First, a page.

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Liver Fluke
Confirmation of triclabendazole resistance in liver fluke in the UK
  1. Danielle Gordon1,
  2. Ruth Zadoks1,
  3. Philip Skuce1 and
  4. Neil Sargison2
  1. 1Moredun Research Institute, Pentlands Science Park, Bush Loan, Penicuik, Midlothian EH26 0PZ
  2. 2Royal (Dick) School of Veterinary Studies, University of Edinburgh, Easter Bush Veterinary Centre, Roslin, Midlothian EH25 9RG
  1. e-mail: ruth.zadoks{at}moredun.ac.uk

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WE would like to report confirmation of triclabendazole resistance (TCBZ-R) in liver fluke, Fasciola hepatica, from the UK, based on a dose and slaughter trial. Recently, there has been considerable debate regarding the usefulness of reports of triclabendazole treatment failure in liver fluke infected sheep and cattle as an indicator of TCBZ-R (Fairweather 2011, Sargison and Scott 2011). It has been suggested that the diagnosis of TCBZ-R in the field should be based on a combination of diagnostic tests (Fairweather 2011). We used a combination of faecal egg count reduction testing (FECRT) and coproantigen reduction testing (CRT) to demonstrate TCBZ-R in liver fluke in sheep from Scotland (Gordon and others 2012). We have now confirmed this diagnosis based on a dose and slaughter trial, the only method that was put forward by a panel considering new World Association for the Advancement of Veterinary Parasitology (WAAVP) guidelines on the detection of anthelmintic resistance (Coles and others 2006).

F hepatica eggs were obtained at postmortem examination from the gall bladder of two naturally infected ewes from Dumfries and Galloway, Scotland. Large numbers of live adult fluke were present in the liver of both animals (46 and 75, respectively) despite three triclabendazole treatments. Fasciola eggs were propagated through Galba truncatula snails and metacercariae were harvested for reinfection of sheep. Ethical approval for the study was obtained through the Moredun Research Institute's Experiments and Ethical Review Committee.

Six animals (one-year-old males) were challenged with an estimated 150 cysts each. Infection status was monitored for 17 weeks by means of a serum antibody ELISA, a coproantigen ELISA and faecal egg count (first positive at three, three and nine weeks after challenge, respectively). At 12 weeks after challenge, infection was patent in all animals. The animals were then treated with triclabendazole. Calibrated scales were used to measure bodyweight and calculate adequate dosage. Treatment failure was confirmed based on FECRT and CRT, as described by Gordon and others (2012). Three weeks later, animals entered a dose and slaughter trial, that is, triclabendazole treatment was repeated and the numbers of fluke present were counted at postmortem examination 14 days later (Fig1). Between 19 and 70 live adult fluke were retrieved from the liver and bile ducts of each animal, confirming the TCBZ-R status of the fluke isolate.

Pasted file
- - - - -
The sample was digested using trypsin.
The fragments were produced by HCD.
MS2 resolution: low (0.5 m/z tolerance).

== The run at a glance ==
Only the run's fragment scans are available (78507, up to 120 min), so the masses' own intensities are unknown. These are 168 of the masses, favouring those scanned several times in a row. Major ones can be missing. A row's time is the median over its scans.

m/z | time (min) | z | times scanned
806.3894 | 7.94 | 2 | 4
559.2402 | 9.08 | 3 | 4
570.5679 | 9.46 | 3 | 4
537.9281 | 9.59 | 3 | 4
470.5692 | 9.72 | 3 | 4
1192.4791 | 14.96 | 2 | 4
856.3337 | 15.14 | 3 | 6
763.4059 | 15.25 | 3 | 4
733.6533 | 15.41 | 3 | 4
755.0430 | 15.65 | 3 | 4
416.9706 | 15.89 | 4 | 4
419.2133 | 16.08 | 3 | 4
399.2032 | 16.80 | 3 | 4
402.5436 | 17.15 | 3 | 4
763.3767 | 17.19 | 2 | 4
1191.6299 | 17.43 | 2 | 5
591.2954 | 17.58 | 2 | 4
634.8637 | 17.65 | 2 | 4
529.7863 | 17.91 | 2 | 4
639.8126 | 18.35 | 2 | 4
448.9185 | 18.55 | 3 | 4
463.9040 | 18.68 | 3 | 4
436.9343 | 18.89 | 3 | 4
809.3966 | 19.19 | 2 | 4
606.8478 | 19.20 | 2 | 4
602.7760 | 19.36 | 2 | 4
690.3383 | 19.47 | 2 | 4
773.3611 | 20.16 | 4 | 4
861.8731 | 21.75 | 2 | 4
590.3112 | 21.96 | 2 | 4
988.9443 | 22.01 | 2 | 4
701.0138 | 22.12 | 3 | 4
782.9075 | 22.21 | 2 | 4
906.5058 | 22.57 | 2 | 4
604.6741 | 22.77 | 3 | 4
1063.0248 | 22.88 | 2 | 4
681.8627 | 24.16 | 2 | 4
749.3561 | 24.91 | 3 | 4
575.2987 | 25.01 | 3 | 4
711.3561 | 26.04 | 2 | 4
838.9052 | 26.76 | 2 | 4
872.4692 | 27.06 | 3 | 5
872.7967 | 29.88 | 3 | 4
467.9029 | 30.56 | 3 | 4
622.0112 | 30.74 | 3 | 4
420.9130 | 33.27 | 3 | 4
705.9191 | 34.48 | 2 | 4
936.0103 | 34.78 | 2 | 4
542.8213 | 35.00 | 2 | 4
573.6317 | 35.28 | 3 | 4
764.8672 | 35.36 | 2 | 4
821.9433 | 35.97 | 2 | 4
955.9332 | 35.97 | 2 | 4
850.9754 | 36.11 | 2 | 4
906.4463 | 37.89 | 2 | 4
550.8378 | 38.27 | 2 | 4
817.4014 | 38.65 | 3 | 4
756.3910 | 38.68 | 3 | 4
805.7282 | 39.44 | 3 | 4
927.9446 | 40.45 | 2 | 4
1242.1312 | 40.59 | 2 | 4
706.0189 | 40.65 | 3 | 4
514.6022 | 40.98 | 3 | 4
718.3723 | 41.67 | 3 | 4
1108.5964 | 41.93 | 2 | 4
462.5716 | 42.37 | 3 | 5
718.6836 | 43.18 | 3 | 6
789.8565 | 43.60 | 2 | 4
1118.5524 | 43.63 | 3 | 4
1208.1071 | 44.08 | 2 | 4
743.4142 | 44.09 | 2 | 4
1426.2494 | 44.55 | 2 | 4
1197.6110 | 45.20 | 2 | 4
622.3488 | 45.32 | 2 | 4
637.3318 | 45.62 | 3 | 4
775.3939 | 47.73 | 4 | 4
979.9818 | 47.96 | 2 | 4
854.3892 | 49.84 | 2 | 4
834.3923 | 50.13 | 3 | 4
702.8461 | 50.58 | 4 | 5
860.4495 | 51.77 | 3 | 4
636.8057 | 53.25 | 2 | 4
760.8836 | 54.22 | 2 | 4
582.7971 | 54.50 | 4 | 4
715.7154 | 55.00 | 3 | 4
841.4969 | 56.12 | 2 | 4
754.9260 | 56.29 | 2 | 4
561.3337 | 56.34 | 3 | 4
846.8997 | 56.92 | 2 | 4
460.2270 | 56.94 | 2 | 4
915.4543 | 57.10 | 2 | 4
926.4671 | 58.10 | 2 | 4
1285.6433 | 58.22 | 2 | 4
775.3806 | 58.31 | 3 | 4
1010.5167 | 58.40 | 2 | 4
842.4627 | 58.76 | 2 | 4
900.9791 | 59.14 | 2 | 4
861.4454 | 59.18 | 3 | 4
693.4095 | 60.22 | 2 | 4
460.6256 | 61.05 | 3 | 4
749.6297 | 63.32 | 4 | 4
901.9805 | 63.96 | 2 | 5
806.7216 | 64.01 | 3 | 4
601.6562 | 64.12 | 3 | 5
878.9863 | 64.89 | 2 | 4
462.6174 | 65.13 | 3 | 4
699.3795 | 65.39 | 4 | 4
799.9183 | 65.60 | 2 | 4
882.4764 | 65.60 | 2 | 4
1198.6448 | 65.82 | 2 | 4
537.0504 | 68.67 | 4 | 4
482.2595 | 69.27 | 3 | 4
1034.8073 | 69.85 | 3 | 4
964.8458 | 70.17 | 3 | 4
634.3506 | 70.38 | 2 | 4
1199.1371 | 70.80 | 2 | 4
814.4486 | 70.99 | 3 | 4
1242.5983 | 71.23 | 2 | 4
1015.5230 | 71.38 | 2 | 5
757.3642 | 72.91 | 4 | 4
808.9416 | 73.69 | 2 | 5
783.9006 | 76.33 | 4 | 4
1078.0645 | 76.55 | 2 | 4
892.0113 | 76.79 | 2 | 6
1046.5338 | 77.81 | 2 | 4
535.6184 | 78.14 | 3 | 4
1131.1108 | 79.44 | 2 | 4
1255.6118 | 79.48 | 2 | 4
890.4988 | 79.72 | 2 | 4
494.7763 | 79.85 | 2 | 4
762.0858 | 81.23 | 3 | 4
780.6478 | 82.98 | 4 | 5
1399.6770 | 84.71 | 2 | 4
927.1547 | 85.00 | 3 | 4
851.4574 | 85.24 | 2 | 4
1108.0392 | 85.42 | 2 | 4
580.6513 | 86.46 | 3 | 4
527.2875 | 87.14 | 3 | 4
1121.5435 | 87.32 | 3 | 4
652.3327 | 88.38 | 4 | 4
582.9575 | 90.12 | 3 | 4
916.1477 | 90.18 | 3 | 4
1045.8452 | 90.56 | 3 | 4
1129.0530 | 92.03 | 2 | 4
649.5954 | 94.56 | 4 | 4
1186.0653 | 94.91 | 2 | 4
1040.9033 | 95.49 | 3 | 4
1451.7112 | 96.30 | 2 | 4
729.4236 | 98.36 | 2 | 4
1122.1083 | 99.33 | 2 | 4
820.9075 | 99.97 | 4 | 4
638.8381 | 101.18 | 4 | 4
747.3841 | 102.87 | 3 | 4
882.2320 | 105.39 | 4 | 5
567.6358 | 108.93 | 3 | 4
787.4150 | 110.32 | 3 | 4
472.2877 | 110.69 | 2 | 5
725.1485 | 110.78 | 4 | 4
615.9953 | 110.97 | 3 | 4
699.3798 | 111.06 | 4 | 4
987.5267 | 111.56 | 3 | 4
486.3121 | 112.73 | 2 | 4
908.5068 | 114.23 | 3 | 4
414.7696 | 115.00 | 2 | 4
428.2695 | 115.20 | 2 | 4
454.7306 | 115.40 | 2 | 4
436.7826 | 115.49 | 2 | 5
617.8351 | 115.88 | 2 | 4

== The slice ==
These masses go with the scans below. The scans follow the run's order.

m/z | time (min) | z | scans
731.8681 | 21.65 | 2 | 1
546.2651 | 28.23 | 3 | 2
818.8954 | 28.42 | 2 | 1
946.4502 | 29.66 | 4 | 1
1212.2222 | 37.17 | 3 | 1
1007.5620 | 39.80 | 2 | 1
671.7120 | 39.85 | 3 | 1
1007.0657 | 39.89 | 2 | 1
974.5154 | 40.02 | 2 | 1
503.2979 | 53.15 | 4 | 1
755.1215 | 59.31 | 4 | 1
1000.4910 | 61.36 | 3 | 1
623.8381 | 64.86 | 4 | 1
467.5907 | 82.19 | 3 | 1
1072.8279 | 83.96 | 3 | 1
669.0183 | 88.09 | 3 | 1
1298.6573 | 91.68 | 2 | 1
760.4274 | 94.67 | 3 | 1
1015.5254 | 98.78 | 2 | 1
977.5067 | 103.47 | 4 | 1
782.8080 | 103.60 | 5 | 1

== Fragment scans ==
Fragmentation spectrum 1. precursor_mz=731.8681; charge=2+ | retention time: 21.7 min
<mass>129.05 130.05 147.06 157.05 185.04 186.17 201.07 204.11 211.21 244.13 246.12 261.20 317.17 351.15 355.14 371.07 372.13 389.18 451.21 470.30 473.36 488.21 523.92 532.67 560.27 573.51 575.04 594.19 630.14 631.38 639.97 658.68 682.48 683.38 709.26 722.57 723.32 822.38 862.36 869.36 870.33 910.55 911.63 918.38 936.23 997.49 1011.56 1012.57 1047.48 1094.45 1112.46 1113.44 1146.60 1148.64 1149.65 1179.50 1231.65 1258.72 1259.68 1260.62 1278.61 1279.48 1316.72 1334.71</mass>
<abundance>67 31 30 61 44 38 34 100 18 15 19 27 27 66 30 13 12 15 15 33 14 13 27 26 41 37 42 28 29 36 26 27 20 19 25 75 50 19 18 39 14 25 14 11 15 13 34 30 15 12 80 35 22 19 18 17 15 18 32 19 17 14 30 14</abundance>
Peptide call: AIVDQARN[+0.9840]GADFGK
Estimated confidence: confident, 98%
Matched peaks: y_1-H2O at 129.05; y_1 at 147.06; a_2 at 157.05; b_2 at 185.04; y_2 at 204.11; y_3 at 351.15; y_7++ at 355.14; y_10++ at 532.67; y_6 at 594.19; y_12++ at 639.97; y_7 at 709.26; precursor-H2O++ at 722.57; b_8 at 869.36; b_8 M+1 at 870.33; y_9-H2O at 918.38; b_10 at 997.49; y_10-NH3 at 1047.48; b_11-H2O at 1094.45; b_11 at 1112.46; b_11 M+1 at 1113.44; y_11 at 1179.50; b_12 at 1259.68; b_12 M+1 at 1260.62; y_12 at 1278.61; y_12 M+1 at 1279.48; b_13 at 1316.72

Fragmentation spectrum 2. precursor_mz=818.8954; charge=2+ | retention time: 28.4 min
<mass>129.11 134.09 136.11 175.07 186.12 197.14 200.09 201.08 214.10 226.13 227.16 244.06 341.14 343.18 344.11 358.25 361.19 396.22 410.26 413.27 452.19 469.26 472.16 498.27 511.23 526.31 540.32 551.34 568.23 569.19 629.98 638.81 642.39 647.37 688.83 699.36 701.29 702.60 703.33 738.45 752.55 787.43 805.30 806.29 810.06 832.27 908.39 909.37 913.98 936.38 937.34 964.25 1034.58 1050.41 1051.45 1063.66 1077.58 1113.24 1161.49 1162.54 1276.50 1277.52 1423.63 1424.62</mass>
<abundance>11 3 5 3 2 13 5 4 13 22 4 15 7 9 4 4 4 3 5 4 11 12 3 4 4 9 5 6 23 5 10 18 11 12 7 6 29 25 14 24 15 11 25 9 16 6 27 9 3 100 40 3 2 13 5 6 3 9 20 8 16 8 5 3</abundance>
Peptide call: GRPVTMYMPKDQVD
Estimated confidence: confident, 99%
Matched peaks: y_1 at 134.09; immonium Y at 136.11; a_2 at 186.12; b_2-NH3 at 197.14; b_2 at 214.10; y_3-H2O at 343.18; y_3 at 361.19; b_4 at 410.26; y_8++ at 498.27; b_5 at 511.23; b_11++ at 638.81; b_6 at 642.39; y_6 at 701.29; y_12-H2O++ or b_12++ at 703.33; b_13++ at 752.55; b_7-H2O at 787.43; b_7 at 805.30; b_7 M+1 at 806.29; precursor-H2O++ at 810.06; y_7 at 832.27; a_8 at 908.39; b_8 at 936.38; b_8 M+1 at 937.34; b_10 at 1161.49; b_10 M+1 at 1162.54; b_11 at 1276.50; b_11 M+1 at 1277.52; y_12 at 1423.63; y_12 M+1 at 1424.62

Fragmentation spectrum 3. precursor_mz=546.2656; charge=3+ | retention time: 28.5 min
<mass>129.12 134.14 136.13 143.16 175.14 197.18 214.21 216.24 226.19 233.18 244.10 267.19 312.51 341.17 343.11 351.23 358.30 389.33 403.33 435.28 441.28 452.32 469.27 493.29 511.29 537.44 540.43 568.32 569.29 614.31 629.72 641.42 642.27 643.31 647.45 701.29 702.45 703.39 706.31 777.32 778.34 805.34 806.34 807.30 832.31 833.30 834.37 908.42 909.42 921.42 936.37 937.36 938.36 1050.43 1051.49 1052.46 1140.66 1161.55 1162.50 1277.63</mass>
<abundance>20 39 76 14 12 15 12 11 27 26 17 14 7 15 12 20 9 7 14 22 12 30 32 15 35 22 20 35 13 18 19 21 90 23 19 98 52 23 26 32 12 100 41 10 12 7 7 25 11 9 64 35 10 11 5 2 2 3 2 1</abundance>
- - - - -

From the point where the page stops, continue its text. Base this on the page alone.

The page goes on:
FIG 1:

Sheep liver in situ showing damage to the liver tissue and thickening of the bile ducts 17 weeks after challenge with Fasciola hepatica

The dose and slaughter trial-based confirmation of TCBZ-R in liver fluke in the UK, which was suspected on the basis of FECRT and CRT, should be seen as a further incentive to apply the best possible management strategies for control of liver fluke on sheep and cattle farms. This should include use of preventive measures where possible, treatment where necessary and the evaluation of treatment efficacy. Before declarations of TCBZ-R are made in the field, problems due to inadequate dosing, poor product storage or inferior quality products need to be ruled out, as triclabendazole is still the drug of choice for migrating juvenile fluke, particularly in sheep.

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